'Captive labor' divestment 


U.S. fishing fleet off Hawaii using 'captive' labor

About 700 men from impoverished Southeast Asian and Pacific Island nations make up the bulk of the workforce in this unique U.S. fishing fleet. A federal loophole allows them to take the dangerous jobs without proper work permits, just as long as they don't set foot on shore.

Americans buying Hawaiian seafood are almost certainly eating fish caught by one of these workers.
A six-month Associated Press investigation found fishing crews living in squalor on some boats, forced to use buckets instead of toilets and suffering running sores from bed bugs. There have been instances of human trafficking, active tuberculosis and low food supplies.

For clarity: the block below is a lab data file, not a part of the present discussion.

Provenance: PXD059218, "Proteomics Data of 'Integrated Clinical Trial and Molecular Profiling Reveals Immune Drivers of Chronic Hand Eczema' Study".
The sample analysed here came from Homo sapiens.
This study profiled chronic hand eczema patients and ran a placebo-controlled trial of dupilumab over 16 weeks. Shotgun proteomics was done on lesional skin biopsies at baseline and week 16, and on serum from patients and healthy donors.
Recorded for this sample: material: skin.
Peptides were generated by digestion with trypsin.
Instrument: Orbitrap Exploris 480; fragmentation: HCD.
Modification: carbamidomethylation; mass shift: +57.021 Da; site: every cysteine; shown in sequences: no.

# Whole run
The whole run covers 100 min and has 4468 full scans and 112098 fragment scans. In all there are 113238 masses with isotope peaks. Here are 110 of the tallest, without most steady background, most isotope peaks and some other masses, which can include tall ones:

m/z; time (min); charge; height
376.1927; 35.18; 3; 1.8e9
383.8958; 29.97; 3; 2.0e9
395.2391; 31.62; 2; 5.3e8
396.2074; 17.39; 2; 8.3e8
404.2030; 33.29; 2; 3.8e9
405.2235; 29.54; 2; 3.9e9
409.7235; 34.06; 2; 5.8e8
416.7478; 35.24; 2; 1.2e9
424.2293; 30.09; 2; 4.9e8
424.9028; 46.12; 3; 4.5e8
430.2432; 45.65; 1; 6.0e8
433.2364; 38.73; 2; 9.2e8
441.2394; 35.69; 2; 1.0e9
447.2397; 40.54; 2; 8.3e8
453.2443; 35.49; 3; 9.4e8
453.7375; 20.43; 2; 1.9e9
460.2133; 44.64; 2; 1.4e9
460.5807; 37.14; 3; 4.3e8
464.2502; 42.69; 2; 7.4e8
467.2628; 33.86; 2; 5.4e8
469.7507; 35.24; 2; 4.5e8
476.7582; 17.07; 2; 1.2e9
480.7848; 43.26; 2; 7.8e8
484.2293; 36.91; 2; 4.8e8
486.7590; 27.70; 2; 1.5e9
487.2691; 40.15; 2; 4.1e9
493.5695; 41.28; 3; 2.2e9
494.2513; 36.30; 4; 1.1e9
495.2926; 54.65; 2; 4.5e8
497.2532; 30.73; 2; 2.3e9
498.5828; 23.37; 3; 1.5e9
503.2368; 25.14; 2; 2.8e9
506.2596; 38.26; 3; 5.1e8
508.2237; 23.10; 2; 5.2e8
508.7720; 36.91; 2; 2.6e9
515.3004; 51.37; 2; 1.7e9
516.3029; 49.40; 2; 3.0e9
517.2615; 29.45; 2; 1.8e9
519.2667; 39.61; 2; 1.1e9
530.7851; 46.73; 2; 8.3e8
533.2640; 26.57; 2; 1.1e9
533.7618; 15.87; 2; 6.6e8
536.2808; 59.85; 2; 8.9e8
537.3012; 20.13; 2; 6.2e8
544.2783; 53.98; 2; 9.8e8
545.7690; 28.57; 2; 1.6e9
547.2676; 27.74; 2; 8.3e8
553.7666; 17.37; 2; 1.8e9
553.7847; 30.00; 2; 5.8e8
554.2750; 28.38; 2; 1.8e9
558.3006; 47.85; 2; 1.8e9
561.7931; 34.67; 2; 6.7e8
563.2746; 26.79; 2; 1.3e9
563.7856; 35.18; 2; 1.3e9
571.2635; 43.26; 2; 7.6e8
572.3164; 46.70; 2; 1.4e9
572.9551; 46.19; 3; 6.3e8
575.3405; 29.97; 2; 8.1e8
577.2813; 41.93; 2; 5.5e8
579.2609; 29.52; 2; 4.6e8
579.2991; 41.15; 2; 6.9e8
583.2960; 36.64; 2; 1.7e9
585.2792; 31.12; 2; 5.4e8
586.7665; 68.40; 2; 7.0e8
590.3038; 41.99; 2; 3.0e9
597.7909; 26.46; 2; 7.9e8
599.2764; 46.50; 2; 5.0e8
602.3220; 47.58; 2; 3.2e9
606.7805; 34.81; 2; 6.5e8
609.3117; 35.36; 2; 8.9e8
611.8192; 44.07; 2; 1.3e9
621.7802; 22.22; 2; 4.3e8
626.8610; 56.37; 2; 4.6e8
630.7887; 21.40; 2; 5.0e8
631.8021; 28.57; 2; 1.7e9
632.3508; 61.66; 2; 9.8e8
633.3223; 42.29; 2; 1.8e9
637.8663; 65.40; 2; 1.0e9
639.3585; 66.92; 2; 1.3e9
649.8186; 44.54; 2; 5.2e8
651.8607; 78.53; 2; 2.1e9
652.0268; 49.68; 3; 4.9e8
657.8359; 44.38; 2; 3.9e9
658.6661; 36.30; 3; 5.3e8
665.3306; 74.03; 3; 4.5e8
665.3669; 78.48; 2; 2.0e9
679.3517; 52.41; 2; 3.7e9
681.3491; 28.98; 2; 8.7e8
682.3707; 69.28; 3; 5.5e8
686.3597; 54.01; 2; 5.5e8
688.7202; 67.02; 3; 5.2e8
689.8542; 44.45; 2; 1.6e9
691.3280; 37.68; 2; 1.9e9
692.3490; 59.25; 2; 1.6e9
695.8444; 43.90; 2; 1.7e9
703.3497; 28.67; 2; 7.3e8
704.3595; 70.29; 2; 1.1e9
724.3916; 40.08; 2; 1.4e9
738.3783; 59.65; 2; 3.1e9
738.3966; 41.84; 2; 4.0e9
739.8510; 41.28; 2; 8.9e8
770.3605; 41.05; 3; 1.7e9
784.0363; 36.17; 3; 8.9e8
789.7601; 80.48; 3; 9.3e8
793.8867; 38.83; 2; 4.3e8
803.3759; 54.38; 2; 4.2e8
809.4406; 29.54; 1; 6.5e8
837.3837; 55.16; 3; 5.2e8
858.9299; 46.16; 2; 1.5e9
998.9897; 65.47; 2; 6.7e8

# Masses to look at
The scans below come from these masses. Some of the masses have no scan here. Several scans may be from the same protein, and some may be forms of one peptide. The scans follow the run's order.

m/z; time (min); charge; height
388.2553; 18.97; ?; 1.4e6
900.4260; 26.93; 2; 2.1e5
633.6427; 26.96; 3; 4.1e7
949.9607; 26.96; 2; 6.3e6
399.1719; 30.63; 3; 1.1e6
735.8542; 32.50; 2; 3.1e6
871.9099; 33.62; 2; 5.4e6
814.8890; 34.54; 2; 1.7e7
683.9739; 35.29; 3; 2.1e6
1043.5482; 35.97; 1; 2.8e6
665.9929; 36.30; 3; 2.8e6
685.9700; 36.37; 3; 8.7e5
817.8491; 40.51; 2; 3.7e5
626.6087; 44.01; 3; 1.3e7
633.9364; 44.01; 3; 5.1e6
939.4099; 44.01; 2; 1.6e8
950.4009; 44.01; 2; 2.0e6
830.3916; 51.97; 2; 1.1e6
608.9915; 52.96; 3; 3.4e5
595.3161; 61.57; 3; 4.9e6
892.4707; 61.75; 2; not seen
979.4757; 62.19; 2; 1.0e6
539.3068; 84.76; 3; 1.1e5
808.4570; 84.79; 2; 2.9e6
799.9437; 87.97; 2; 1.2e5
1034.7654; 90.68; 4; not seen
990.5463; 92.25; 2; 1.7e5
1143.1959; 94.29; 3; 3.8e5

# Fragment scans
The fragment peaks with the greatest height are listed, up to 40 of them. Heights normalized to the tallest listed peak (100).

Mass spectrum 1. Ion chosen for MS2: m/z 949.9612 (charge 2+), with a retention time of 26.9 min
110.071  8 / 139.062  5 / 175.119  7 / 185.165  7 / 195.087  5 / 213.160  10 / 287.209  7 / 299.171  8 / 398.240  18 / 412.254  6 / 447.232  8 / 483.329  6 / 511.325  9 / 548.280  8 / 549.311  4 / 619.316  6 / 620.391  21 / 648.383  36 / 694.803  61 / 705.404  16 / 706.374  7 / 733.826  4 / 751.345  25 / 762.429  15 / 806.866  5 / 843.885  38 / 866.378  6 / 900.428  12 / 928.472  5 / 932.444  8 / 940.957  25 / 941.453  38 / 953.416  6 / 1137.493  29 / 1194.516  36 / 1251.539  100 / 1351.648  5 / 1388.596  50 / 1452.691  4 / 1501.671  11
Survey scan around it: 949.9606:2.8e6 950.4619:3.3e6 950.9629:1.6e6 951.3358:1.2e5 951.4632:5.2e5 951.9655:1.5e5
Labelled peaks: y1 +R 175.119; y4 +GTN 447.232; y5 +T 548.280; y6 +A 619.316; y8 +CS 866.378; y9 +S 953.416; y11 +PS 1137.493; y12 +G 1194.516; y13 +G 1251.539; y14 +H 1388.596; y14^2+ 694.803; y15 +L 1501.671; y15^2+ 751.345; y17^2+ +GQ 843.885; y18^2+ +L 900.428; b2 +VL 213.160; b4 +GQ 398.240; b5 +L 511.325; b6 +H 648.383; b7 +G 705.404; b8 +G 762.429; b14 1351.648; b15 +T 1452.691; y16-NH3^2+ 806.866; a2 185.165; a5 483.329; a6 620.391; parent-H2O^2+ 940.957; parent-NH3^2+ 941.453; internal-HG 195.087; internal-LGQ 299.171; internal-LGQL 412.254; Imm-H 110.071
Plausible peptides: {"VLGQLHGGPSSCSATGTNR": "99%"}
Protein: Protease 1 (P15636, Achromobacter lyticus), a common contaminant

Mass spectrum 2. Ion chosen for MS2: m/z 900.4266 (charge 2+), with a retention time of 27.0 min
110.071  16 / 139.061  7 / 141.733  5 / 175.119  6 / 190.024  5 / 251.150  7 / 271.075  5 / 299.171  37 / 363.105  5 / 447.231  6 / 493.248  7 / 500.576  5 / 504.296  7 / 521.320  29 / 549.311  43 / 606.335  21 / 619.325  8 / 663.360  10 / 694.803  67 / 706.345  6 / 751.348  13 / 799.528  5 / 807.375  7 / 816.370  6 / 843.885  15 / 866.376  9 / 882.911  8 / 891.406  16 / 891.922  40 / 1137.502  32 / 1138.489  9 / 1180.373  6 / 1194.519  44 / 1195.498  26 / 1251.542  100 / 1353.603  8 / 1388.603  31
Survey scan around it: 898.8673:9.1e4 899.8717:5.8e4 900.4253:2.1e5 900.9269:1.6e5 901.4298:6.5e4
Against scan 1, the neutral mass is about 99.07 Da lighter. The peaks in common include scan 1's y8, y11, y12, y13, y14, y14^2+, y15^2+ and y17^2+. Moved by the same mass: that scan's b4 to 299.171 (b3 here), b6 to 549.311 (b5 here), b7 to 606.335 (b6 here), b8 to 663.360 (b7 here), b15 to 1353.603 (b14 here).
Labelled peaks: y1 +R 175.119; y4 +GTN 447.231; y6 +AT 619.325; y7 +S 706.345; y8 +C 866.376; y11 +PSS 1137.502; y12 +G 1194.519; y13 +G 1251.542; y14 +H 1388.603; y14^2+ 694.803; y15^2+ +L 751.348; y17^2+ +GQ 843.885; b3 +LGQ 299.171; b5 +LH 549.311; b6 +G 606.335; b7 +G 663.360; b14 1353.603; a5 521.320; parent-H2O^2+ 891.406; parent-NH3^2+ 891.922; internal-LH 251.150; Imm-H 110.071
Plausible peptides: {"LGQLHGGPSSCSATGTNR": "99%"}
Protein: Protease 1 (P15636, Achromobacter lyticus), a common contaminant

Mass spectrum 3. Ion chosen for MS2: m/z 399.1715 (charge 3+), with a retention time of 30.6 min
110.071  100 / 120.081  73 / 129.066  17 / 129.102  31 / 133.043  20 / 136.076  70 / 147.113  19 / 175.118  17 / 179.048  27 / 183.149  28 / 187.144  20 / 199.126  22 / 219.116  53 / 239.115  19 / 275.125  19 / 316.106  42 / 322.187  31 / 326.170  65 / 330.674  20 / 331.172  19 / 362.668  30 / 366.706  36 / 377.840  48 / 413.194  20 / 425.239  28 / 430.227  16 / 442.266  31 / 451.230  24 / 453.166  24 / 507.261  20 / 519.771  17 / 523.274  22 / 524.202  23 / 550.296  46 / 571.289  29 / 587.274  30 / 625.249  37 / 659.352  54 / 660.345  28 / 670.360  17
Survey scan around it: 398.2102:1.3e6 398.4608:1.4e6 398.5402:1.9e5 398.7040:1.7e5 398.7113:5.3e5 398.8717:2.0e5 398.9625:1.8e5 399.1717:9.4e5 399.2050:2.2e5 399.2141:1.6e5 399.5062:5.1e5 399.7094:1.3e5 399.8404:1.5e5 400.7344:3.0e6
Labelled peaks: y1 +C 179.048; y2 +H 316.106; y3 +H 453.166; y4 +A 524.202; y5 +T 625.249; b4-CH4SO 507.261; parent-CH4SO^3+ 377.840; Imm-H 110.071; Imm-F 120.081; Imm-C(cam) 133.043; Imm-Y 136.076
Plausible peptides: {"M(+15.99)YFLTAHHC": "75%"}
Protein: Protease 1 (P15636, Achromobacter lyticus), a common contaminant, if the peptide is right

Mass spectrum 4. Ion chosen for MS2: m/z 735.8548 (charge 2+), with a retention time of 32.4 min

Because they have no visas, the men can't fly into Hawaiʻi, so they're brought by boat. And since they're not technically in the country, they're at the mercy of their American captains on American-flagged, American-owned vessels, catching choice swordfish and ahi tuna that can fetch more than $1,000 apiece. The entire system contradicts other state and federal laws, yet operates with the blessing of U.S. officials and law enforcement. YPDA Hawaiʻi supports divestment from restaurants and other businesses that profit from the mistreatment of these fishermen.


HB 438: Requires prospective commercial marine licensees to provide the Department of Land and Natural Resources with a copy of the work contract of all of fishers that it employs, prior to being granted a license. Testify on this measure.

Additional Resources 

How U.S. laws trap foreign workers on Hawaii’s fishing boats